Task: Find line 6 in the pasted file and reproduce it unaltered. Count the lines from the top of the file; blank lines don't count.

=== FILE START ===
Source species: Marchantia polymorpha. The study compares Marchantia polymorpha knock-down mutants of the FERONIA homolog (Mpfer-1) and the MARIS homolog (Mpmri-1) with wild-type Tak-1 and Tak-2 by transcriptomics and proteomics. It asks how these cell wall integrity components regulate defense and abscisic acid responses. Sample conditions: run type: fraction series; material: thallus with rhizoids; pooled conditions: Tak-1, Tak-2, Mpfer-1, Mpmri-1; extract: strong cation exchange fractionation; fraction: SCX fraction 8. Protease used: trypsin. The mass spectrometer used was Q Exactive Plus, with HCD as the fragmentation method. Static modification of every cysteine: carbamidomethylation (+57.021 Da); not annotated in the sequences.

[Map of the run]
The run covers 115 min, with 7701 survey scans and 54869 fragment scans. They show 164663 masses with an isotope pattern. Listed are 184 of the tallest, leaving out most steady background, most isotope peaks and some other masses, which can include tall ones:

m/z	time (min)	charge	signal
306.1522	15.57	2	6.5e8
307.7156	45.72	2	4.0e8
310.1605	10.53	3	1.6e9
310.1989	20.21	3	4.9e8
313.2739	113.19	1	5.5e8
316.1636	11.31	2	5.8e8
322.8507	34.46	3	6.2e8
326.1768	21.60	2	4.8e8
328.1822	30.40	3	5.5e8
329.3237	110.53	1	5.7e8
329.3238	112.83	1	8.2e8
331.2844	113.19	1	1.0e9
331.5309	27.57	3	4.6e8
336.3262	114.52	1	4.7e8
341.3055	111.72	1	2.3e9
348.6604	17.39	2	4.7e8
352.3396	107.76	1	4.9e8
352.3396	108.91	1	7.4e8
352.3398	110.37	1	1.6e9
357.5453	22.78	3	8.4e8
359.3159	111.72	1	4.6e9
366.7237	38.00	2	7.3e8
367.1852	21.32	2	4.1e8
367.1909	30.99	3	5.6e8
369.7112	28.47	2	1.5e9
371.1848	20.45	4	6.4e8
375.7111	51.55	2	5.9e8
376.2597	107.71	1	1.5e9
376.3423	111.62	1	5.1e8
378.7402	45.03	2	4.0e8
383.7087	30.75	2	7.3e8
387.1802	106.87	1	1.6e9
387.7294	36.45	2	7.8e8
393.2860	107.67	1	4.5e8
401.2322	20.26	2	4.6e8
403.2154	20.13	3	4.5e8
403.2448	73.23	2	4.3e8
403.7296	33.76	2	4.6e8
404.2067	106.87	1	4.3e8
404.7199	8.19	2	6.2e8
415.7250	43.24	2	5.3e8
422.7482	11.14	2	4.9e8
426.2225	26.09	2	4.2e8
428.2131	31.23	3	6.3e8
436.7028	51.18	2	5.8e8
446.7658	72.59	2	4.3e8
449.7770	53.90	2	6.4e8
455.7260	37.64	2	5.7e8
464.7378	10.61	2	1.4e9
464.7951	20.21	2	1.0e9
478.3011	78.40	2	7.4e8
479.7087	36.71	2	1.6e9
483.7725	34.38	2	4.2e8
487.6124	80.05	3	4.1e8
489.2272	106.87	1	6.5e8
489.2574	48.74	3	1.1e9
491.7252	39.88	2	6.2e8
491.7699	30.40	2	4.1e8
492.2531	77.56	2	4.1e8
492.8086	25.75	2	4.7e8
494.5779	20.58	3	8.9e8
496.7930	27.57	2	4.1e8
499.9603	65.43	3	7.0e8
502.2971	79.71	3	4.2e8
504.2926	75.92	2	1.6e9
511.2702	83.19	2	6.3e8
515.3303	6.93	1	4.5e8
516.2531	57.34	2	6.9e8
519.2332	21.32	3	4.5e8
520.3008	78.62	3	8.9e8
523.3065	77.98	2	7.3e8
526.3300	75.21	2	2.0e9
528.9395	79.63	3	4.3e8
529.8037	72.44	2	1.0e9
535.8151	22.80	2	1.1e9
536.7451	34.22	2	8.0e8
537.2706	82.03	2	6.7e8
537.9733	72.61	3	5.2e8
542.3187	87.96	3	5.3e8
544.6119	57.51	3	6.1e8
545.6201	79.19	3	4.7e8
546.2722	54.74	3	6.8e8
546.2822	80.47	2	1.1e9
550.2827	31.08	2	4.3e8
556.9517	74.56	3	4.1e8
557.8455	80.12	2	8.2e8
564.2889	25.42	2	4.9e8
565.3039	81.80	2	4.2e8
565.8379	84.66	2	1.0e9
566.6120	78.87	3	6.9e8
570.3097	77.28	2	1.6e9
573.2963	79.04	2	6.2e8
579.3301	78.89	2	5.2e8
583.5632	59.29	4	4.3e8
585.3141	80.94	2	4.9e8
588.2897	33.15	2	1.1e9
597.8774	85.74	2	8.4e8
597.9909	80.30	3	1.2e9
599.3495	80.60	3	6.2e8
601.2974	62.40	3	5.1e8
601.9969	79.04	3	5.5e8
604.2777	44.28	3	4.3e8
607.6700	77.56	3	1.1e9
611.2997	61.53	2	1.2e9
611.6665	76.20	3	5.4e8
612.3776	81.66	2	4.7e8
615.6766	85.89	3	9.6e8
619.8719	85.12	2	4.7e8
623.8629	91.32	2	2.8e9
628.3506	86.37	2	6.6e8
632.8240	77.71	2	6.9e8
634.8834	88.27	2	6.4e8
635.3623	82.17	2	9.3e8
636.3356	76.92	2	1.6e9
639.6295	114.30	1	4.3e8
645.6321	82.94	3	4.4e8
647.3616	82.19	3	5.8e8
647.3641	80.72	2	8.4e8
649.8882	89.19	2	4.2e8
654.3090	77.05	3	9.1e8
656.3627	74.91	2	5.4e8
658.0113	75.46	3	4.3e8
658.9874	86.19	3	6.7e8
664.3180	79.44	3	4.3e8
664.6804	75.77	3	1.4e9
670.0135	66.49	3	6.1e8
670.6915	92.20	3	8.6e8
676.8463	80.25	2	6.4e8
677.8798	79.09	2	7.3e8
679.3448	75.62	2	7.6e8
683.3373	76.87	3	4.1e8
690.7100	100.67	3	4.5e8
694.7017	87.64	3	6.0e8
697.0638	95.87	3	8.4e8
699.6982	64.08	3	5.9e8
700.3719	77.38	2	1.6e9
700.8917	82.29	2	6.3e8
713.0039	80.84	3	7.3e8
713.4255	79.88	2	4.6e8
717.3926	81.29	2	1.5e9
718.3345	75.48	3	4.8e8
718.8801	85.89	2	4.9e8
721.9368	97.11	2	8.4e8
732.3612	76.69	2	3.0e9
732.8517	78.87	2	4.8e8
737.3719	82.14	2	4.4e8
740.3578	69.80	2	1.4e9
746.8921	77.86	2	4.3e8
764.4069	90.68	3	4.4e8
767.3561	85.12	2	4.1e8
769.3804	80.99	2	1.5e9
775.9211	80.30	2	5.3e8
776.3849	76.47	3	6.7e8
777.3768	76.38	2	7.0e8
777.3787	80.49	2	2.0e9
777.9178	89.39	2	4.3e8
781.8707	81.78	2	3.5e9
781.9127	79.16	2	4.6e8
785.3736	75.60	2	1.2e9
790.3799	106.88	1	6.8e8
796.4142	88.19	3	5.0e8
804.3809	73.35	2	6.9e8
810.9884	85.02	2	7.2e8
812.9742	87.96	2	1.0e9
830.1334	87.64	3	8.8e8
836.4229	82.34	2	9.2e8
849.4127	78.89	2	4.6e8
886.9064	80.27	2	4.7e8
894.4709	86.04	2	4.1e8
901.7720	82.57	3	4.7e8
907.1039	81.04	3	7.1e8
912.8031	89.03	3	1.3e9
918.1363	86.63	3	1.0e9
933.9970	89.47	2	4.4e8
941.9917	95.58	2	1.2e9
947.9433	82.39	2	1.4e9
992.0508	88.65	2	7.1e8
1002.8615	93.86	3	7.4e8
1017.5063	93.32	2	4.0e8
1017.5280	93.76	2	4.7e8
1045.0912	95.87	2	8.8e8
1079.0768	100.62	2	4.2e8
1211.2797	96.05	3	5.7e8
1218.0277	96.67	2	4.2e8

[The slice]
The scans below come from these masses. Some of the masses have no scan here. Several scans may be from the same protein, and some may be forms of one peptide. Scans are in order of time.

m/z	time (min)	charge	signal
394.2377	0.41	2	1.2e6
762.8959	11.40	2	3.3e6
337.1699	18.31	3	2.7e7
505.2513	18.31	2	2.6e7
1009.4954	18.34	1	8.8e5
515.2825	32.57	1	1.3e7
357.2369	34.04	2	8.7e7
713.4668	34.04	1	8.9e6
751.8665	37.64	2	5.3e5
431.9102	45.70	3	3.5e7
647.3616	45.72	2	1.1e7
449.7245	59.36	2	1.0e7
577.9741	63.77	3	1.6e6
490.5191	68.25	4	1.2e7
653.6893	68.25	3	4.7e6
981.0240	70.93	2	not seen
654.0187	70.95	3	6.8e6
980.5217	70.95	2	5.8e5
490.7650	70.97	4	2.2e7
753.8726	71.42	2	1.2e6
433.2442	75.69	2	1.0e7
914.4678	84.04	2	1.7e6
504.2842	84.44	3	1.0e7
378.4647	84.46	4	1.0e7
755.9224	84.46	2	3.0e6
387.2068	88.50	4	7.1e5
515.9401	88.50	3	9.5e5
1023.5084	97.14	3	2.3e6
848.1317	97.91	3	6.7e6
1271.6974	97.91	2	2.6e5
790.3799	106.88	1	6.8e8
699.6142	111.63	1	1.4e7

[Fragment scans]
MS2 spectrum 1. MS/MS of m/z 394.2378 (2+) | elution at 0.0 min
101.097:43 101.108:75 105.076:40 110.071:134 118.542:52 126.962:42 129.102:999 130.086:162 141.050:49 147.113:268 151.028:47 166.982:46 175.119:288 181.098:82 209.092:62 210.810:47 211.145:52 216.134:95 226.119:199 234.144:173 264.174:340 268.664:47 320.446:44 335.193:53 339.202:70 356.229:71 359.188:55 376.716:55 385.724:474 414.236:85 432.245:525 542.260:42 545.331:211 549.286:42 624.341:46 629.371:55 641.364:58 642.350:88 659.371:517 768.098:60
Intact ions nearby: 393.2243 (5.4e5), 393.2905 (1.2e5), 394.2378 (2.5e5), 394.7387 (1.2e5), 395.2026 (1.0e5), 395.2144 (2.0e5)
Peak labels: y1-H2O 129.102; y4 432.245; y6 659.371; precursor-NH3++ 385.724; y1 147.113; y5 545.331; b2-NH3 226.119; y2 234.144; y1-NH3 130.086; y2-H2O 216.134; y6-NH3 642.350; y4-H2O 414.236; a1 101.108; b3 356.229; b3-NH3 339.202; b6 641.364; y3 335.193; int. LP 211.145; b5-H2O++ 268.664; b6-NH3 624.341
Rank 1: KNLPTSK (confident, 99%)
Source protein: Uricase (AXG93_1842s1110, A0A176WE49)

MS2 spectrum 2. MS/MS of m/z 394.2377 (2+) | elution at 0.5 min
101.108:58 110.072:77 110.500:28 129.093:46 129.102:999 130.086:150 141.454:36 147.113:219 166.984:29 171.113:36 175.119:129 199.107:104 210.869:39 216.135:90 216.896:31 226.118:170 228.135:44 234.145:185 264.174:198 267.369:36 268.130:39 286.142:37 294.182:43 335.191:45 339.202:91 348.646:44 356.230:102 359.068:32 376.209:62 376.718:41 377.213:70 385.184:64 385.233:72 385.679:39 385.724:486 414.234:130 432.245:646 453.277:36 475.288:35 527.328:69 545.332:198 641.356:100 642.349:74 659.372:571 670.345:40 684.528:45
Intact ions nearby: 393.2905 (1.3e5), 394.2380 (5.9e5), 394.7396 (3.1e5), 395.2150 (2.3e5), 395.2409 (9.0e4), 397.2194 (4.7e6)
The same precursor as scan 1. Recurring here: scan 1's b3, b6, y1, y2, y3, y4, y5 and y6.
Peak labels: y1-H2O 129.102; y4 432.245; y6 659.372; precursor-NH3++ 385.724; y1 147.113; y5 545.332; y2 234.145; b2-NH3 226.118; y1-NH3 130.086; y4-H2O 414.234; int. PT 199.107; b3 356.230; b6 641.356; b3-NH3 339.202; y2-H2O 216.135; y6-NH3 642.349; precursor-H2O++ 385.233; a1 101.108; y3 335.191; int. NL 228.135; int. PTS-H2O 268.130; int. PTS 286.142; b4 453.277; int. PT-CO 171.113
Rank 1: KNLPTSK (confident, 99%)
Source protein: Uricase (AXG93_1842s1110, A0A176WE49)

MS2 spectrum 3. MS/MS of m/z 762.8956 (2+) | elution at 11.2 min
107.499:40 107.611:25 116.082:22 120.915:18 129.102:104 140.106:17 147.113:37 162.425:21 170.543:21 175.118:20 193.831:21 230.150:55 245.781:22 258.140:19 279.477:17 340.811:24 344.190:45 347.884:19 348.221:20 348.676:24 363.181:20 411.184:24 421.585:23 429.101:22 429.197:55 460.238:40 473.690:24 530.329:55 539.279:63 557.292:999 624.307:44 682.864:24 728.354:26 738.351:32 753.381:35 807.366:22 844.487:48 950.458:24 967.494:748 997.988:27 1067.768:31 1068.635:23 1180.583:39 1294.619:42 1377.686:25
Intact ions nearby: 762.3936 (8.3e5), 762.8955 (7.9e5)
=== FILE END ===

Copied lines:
307.7156	45.72	2	4.0e8